Morning Media Newsfeed: World News to Cast on Facebook | Veteran Staff Take NYT Buyouts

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ABC World News Tonight Launches Facebook Newscast (TVNewser)
ABC World News Tonight anchor David Muir will host a social media newscast every weekday on Facebook called “Facecast: The One Thing.” Starting Monday, Dec. 1, the one-minute news update aims to give Facebook users a summary of the day’s top stories and trending topics. AllFacebook ABC News said “Facecast: The One Thing” will be shot behind the scenes at its New York headquarters. It will be the first social media daily newscast hosted by an evening news anchor. THR “We are grateful that our audience engages with David Muir and World News Tonight on social media all day long,” said World News Tonight executive producer Almin Karamehmedovic. “We’re very excited to launch a newscast that is exclusively for Facebook, where users can continue the conversation beyond the evening newscast at any time.” HuffPost / AP The “Facecast” will usually be posted in the early afternoon. ABC said Facebook users will see the report in their news stream if they have “liked” World News Tonight, or else will be able to find it on the newscast’s Facebook page. Variety ABC News makes its move as other traditional broadcasters have taken steps to burnish their “traditional” news efforts in digital venues. CBS last month unveiled CBSN, a live streaming-video newscast that offers CBS News reporting between 9 a.m. and midnight eastern each day.

NYT Vet Bill Carter Takes Buyout (FishbowlNY)
The names of New York Times staffers who are accepting buyouts are starting to trickle out. The latest? Bill Carter, a 25-year veteran of the paper. HuffPost Carter said that leaving the paper was a “really wrenching and agonizing decision.” The Times was seeking 100 employees to take buyouts by 5 p.m. on Monday, with layoffs possible if that number isn’t reached. The buyout package is particularly attractive for veteran staffers, with non-management employees receiving three weeks’ salary for every year worked at the paper. New York Post Another veteran staffer applying for a buyout is financial columnist Floyd Norris, but the company appears likely to fall short of its target of 100 buyouts. “There were 53 requests as of 1 p.m.,” said Grant Glickson, the unit representative for the Newspaper Guild at the Times. He said he was also aware of 21 excluded employees that are applying for the voluntary buyout. Poynter / MediaWire Others opting for the buyout: sports reporter Barry Bearak, Edward Wyatt of the Times’ Washington, D.C. bureau, Ron Wertheimer from the culture desk, who says he is retiring as part of the buyout, fellow culture deskers David DeWitt, Christopher Phillips and Ray Cormier, David Geary, the late news desk editor for the past decade, and Don Hecker, an editor in the Times newsroom’s administration unit (and a cofounder of the New York Times Student Journalism Institute).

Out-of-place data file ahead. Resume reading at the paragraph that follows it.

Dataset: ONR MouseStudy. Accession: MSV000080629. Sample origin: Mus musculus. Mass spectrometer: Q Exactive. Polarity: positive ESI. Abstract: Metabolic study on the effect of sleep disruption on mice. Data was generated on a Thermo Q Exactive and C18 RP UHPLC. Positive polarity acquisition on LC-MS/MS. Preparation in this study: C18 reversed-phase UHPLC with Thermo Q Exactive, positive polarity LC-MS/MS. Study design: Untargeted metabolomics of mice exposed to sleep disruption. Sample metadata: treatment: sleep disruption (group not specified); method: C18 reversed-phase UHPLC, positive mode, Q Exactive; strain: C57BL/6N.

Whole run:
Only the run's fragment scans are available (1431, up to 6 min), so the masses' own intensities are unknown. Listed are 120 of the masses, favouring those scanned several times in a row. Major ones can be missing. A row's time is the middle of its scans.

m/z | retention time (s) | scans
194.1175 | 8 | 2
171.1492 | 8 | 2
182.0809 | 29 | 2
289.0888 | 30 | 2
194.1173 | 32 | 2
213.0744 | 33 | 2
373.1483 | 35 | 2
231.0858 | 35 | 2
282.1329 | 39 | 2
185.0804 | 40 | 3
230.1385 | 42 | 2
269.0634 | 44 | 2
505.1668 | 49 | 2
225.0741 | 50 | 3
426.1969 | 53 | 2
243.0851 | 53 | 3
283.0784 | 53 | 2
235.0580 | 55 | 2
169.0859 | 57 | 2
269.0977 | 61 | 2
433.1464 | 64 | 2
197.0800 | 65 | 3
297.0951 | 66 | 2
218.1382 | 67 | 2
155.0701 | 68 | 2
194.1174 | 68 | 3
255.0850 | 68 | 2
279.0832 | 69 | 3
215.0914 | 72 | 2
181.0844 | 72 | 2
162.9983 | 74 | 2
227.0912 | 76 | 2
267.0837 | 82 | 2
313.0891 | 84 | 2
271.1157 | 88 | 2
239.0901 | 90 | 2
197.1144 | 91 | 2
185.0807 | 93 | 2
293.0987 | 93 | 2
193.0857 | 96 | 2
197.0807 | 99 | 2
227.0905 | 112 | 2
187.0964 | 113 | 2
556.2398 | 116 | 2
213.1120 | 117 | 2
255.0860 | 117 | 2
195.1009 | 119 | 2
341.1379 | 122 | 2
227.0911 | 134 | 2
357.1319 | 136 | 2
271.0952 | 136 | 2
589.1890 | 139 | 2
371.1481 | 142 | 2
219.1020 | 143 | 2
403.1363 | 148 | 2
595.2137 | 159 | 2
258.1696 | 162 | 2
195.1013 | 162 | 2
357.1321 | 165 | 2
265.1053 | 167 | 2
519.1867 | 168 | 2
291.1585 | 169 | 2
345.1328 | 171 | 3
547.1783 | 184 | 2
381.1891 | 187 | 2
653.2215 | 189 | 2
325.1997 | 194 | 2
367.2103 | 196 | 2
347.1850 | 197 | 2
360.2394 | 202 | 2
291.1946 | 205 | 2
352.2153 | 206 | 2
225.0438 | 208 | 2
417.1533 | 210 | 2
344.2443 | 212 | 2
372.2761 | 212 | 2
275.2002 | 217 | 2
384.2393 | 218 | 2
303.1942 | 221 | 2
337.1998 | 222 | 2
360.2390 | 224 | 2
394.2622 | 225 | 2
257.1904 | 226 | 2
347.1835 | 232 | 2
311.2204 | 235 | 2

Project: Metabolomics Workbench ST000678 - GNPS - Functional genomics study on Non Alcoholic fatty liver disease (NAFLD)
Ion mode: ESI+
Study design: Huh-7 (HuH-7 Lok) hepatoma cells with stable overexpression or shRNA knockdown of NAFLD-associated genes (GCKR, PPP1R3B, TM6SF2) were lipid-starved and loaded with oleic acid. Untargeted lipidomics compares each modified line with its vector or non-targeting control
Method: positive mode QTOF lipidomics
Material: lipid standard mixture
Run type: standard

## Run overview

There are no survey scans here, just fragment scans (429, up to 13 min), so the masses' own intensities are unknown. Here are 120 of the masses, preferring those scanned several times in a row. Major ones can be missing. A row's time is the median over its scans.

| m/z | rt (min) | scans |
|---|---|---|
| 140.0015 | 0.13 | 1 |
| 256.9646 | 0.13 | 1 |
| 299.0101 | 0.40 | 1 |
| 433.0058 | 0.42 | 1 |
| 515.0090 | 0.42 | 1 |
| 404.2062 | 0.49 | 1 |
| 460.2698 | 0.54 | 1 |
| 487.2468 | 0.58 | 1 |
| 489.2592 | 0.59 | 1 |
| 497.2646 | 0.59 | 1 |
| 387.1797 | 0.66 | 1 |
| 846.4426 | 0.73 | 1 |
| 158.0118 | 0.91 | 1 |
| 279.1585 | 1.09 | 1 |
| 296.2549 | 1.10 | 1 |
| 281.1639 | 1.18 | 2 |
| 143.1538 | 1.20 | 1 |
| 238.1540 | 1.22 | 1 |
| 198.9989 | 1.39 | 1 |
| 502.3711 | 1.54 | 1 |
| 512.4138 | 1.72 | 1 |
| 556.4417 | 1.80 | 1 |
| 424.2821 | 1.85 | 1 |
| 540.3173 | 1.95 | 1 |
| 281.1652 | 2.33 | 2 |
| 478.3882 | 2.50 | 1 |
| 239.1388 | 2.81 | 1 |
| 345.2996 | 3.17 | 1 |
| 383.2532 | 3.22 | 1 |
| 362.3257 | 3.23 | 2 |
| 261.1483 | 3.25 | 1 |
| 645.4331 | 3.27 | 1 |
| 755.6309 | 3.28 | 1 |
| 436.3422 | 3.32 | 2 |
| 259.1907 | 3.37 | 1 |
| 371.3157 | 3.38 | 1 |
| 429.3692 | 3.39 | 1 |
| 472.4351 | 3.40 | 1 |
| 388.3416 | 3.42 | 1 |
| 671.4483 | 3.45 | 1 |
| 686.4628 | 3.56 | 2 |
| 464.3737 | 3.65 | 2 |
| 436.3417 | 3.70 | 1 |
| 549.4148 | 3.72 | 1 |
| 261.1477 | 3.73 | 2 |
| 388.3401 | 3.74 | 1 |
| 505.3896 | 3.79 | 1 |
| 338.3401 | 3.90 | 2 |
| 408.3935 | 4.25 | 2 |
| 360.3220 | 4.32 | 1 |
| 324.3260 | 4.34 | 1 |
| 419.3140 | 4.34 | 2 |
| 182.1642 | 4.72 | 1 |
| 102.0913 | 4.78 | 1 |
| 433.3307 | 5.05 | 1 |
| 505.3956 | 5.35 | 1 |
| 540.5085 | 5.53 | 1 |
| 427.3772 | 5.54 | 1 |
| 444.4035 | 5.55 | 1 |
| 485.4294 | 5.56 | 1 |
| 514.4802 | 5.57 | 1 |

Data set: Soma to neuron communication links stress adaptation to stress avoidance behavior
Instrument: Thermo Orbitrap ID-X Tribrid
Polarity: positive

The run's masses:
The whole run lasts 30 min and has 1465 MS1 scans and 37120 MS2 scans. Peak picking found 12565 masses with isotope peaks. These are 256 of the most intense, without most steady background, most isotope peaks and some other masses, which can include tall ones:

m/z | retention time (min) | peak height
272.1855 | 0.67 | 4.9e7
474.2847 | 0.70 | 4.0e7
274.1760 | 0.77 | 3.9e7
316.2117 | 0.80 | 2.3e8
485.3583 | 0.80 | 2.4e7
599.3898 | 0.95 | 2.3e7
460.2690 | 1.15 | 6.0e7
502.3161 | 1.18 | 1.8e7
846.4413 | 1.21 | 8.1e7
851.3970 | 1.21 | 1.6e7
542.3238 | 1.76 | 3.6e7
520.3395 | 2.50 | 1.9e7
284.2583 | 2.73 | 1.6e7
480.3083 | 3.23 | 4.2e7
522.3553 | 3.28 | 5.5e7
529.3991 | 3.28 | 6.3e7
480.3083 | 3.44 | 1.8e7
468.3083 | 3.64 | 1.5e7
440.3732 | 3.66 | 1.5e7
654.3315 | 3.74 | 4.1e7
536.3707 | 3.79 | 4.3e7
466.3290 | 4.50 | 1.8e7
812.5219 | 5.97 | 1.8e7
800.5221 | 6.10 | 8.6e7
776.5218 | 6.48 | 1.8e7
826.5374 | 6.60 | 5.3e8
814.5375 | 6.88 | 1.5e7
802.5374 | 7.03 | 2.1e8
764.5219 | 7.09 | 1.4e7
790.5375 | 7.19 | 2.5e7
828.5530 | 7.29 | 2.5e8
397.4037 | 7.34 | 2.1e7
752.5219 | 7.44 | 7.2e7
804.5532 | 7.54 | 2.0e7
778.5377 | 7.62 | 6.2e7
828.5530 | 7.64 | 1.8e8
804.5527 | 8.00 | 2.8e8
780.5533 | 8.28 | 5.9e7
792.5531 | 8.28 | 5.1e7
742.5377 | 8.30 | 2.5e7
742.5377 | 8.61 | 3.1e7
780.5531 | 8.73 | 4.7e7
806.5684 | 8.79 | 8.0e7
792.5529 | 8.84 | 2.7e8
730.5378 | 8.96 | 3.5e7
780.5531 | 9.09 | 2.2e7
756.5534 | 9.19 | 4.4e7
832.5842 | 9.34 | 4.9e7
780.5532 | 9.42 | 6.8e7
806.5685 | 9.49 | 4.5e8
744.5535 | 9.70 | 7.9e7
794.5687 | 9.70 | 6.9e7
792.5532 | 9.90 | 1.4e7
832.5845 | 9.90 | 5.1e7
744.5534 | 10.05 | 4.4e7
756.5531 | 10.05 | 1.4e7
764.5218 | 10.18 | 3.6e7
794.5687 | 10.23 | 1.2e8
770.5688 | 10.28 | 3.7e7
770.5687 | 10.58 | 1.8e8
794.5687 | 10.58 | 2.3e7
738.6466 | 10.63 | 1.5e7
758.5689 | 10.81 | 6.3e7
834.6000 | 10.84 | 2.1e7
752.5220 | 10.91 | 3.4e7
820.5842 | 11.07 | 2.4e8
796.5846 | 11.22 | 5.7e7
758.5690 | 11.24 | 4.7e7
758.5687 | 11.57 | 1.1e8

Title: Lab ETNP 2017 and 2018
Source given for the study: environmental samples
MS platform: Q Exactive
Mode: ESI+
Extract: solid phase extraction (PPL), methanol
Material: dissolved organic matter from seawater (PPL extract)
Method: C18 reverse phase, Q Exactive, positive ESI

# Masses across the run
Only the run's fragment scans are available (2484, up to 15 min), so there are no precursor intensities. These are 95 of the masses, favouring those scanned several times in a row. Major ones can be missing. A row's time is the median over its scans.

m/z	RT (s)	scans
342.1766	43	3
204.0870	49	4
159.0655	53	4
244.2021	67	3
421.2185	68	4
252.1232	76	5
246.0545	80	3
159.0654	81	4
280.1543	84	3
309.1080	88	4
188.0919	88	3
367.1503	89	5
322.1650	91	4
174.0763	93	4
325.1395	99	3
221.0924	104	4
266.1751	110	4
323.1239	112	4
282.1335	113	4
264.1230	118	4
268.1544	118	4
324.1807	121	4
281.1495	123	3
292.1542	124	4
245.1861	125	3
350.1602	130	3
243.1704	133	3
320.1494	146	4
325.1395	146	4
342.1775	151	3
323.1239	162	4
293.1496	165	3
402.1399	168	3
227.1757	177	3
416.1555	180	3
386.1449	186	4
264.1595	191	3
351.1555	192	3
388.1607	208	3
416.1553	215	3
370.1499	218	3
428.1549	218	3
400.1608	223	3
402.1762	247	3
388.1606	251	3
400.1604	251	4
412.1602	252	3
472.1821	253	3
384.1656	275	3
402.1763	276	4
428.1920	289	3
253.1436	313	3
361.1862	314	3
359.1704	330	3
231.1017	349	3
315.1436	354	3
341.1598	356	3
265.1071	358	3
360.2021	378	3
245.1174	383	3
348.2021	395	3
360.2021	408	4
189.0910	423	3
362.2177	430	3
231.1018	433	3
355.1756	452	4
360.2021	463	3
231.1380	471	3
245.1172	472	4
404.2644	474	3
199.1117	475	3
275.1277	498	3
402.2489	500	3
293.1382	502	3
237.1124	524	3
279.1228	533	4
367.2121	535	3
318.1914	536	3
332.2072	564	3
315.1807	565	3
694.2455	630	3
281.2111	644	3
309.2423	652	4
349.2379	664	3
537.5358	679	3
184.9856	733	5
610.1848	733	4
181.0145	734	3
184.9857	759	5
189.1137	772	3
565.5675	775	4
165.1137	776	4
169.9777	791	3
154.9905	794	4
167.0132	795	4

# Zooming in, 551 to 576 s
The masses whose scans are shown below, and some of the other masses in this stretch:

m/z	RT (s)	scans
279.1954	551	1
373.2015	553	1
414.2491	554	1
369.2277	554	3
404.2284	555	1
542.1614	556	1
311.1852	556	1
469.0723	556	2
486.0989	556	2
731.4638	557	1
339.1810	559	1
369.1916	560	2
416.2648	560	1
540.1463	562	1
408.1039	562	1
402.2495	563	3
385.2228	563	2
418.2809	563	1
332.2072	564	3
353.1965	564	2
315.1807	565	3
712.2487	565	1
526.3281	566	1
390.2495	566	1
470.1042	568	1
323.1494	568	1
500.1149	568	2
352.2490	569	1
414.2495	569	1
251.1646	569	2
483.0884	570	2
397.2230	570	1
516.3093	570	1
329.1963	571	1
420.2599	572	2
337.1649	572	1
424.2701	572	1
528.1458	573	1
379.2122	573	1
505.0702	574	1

FBI Leading Probe Into Sony Pictures Hacking Incident (Variety)
The FBI said Monday that it is working with other U.S. law enforcement agencies to investigate a hack attack that hit Sony Pictures Entertainment last week, an incident that was possibly perpetrated by a group affiliated with the communist nation of North Korea. THR The hacking of Sony began about a week ago when a group called Guardians of Peace, or #GOP for short, gained access to the studio’s system and arranged for a bizarre image and poorly worded text to appear on the computer screens of employees. Over Thanksgiving weekend, several Sony movies appeared at piracy websites, though it is not yet known if #GOP is responsible. WSJ The hackers used tools very similar to those used last year to attack South Korean television stations and ATMs, people briefed on the investigation said. The similarity would reinforce a hunch among some investigators, which include Sony, the Federal Bureau of Investigation and a team from Silicon Valley security company FireEye Inc., that North Korea played a role in the breach at the film and television studio, one of the largest in the U.S. NBC News There has been speculation that the cyberattack could be linked to an upcoming Sony Pictures film called The Interview, a comedy that features a CIA plot to assassinate North Korean leader Kim Jong-un.